Panthers mentor Anthony Griffin says coaches play a key role in enforcing positive player behaviour off the field.
In the wake of the Mitchell Pearce scandal and an incident involving several young stars in Queensland this week, rugby league has again been thrown into the spotlight for all the wrong reasons.
Griffin says as a coach, it’s important to give players the right guidance.
“Like your kids you’ve got to give them the messages that you think are right and try to influence them so they make smart decisions or right decisions when they’re on their own,” Griffin told the Weekender.
“You can’t be with them 24 hours a day so the biggest influence you can have over them is to try to help them make smart decisions.”
Griffin said that players go through programs at both NRL and club level that deal with issue such as drugs and alcohol.
“I don’t think they’ve ever been more scruitinised and that will only continue but in saying that I don’t think they’ve ever been more educated as well,” he said.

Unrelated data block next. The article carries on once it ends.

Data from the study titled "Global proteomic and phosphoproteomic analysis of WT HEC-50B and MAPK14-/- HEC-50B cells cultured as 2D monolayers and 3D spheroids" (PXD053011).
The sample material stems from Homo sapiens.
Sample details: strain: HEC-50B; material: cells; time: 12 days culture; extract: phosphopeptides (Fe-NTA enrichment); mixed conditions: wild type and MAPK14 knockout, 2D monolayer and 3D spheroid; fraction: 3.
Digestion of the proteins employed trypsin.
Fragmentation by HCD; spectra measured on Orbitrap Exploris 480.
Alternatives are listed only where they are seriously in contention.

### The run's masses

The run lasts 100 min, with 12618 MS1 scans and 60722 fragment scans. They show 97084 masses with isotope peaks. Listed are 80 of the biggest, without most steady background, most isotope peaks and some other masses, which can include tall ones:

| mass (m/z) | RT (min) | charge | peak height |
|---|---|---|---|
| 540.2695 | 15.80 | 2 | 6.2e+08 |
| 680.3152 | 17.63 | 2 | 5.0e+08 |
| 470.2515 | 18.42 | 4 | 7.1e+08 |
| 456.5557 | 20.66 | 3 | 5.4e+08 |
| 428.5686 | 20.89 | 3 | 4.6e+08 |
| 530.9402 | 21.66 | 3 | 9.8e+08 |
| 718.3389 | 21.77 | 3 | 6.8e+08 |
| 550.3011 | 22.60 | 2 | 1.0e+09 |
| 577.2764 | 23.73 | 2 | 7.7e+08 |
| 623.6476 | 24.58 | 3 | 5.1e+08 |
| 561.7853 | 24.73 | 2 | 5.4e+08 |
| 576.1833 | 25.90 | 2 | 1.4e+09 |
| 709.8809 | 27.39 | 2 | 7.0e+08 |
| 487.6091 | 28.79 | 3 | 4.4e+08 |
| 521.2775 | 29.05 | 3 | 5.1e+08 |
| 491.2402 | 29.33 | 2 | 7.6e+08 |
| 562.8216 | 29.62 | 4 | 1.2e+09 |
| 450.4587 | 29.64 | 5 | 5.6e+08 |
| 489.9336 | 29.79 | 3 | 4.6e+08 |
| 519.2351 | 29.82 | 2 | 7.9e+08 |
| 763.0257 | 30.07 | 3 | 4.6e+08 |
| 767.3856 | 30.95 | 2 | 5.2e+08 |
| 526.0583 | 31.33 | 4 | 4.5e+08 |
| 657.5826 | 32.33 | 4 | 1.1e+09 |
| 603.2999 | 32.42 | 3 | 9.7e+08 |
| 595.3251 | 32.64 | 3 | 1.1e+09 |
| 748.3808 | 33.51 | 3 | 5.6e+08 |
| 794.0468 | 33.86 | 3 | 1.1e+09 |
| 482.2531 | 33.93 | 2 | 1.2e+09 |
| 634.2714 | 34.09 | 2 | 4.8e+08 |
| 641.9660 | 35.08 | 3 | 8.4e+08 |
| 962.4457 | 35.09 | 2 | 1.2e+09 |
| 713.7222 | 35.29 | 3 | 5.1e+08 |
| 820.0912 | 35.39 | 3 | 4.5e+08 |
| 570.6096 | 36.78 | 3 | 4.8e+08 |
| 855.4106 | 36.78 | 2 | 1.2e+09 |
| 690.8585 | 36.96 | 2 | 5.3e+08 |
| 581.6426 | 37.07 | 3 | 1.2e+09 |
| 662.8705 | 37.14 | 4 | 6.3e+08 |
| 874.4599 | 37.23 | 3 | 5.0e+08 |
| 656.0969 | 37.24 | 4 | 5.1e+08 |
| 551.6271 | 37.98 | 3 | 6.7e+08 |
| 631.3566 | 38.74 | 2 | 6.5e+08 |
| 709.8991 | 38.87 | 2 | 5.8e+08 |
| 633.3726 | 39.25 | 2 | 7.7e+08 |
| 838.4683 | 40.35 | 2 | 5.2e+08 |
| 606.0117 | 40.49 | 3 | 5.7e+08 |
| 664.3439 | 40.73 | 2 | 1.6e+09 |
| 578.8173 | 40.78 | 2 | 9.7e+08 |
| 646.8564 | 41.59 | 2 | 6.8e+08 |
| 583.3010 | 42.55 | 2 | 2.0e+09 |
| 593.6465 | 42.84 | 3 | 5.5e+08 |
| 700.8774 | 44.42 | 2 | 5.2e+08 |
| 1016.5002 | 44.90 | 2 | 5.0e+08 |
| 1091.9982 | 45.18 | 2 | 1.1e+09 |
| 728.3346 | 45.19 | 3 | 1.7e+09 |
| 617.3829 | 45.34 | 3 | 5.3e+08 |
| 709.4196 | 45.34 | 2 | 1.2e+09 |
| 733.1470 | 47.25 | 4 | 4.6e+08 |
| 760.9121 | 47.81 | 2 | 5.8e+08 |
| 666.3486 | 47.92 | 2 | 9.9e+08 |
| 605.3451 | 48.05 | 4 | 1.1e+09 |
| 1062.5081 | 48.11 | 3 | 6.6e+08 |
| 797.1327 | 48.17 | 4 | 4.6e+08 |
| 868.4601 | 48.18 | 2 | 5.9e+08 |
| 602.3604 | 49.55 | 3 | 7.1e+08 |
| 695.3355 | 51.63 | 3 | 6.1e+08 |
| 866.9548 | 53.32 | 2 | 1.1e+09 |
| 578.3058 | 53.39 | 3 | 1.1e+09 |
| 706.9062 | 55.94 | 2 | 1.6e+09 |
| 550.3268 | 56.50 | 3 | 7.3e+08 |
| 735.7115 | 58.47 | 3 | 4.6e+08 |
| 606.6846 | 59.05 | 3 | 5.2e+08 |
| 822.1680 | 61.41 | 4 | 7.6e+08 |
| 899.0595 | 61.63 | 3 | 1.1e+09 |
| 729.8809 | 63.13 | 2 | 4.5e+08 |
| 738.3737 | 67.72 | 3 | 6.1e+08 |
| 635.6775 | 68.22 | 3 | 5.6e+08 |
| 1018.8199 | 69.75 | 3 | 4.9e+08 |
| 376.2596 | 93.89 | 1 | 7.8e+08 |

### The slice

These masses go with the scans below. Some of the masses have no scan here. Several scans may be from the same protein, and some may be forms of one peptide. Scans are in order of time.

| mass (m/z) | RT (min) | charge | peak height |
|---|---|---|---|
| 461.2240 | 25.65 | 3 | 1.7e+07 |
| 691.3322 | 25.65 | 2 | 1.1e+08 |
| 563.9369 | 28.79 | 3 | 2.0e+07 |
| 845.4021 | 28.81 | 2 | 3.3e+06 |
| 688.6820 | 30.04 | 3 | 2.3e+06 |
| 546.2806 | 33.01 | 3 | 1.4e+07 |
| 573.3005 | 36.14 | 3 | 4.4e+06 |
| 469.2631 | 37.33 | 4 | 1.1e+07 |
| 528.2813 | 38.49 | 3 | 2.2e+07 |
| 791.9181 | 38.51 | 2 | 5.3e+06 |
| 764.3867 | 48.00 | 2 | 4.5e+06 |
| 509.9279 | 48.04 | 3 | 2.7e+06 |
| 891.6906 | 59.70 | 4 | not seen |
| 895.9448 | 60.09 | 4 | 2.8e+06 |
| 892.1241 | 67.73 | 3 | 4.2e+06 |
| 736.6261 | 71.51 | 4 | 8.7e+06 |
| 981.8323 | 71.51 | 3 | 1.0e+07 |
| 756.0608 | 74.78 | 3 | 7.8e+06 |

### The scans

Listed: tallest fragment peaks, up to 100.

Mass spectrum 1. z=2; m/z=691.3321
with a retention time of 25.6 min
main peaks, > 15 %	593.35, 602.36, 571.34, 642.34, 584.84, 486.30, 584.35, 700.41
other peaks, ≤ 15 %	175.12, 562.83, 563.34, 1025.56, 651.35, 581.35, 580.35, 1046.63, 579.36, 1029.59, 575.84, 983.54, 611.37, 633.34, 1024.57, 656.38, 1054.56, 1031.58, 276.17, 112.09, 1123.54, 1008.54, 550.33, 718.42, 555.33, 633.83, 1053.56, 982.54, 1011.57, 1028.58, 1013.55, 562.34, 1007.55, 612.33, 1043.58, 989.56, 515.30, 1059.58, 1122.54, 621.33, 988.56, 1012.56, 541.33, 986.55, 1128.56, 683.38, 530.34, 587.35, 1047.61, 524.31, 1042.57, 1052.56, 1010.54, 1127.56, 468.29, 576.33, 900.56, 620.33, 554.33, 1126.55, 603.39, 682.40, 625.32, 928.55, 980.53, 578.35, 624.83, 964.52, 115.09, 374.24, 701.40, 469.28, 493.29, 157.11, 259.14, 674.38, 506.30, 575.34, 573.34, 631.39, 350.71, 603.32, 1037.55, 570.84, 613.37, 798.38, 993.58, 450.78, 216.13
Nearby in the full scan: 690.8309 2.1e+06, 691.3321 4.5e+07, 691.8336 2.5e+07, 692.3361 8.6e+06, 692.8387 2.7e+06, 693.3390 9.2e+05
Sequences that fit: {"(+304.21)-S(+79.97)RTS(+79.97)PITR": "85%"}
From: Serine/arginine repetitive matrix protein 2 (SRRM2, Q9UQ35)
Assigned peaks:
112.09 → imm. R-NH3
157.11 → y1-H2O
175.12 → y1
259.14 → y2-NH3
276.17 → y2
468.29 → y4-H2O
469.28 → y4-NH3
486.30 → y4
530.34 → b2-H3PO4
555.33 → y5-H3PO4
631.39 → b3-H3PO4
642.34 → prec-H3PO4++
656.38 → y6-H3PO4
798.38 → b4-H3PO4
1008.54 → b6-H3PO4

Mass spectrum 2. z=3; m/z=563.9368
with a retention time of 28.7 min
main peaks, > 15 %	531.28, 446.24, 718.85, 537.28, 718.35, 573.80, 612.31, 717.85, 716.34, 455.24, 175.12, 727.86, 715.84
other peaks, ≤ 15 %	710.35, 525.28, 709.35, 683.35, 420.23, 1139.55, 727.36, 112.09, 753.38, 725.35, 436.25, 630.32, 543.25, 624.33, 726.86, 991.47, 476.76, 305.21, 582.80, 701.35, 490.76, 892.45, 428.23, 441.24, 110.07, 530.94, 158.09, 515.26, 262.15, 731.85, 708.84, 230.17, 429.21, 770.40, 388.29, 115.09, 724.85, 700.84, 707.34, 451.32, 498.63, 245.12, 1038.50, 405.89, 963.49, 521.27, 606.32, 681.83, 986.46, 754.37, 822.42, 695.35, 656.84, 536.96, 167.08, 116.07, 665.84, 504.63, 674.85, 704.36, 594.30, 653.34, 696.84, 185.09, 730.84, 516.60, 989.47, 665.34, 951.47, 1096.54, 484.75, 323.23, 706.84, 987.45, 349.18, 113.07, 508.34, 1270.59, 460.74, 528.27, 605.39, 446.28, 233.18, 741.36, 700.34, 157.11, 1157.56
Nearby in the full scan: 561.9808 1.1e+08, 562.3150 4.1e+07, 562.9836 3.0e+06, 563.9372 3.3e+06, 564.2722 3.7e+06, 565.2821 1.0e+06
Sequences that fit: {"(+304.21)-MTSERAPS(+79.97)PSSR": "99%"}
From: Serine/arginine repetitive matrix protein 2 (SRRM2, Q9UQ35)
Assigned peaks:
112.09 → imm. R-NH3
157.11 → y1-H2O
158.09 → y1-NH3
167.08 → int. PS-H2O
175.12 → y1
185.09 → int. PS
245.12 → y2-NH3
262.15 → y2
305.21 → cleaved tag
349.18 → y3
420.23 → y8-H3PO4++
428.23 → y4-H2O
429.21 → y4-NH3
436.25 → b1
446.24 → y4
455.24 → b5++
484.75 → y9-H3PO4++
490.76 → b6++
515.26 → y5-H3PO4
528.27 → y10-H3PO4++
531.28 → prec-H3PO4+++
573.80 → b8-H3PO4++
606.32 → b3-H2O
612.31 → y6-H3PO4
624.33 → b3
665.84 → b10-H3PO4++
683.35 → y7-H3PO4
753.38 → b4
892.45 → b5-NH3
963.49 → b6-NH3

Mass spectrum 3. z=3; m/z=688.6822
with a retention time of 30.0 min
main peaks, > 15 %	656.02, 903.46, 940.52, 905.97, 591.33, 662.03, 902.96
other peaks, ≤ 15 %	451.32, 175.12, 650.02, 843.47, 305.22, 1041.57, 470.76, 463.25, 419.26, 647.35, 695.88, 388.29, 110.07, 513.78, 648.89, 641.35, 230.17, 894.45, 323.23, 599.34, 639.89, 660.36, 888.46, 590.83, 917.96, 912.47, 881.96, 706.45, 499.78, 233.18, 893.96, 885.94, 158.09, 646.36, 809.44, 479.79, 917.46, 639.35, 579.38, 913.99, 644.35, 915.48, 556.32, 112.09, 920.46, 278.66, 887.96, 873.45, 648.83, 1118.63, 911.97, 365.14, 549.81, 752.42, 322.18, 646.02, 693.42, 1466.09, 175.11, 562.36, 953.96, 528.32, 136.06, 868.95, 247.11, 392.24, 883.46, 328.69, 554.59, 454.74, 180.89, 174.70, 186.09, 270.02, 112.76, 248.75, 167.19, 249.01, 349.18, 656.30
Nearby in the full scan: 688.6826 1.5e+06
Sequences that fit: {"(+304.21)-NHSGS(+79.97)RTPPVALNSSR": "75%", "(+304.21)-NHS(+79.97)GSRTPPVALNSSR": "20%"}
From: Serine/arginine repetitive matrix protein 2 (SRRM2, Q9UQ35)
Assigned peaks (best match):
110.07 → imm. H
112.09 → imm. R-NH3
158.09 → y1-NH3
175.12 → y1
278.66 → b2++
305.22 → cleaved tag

“In the end it comes back to the individual but I think my role and certainly the club’s role is to have an influence with the messages and examples you give them about what’s required to be part of the club.”
Griffin said there’s no doubt that players need to be more aware of their status in the community.
“The thing we’ve all got to be aware of and the thing we teach our players is that they’re never out of sight these days with the way that communication is – everyone’s got a camera and it’s on 24 hours a day,” he said.
“That’s just the way it is – it’s a high profile business and if you want to be in it you’ve got to move with the times and understand the pros and cons that come with it.”
Meanwhile, Griffin says Penrith’s upcoming trials will determine his line-up for the opening round clash against Canberra in a month’s time.
“The players have applied themselves and that’s been very good, so it will come down to trial time now,” he said.
“There’s some really good players here, guys with some experience, but on the other side of the coin there’s some terrific talent coming through.
“Everyone has trained well, they’re all fit and well so we’ll just watch over the next three weeks. Probably by the time we get to the Parramatta trial… we’ll get to a team that’s close to our round one team.”
Troy Dodds is the Weekender’s Managing Editor. He has more than 15 years experience as a journalist, working with some of Australia’s leading media organisations.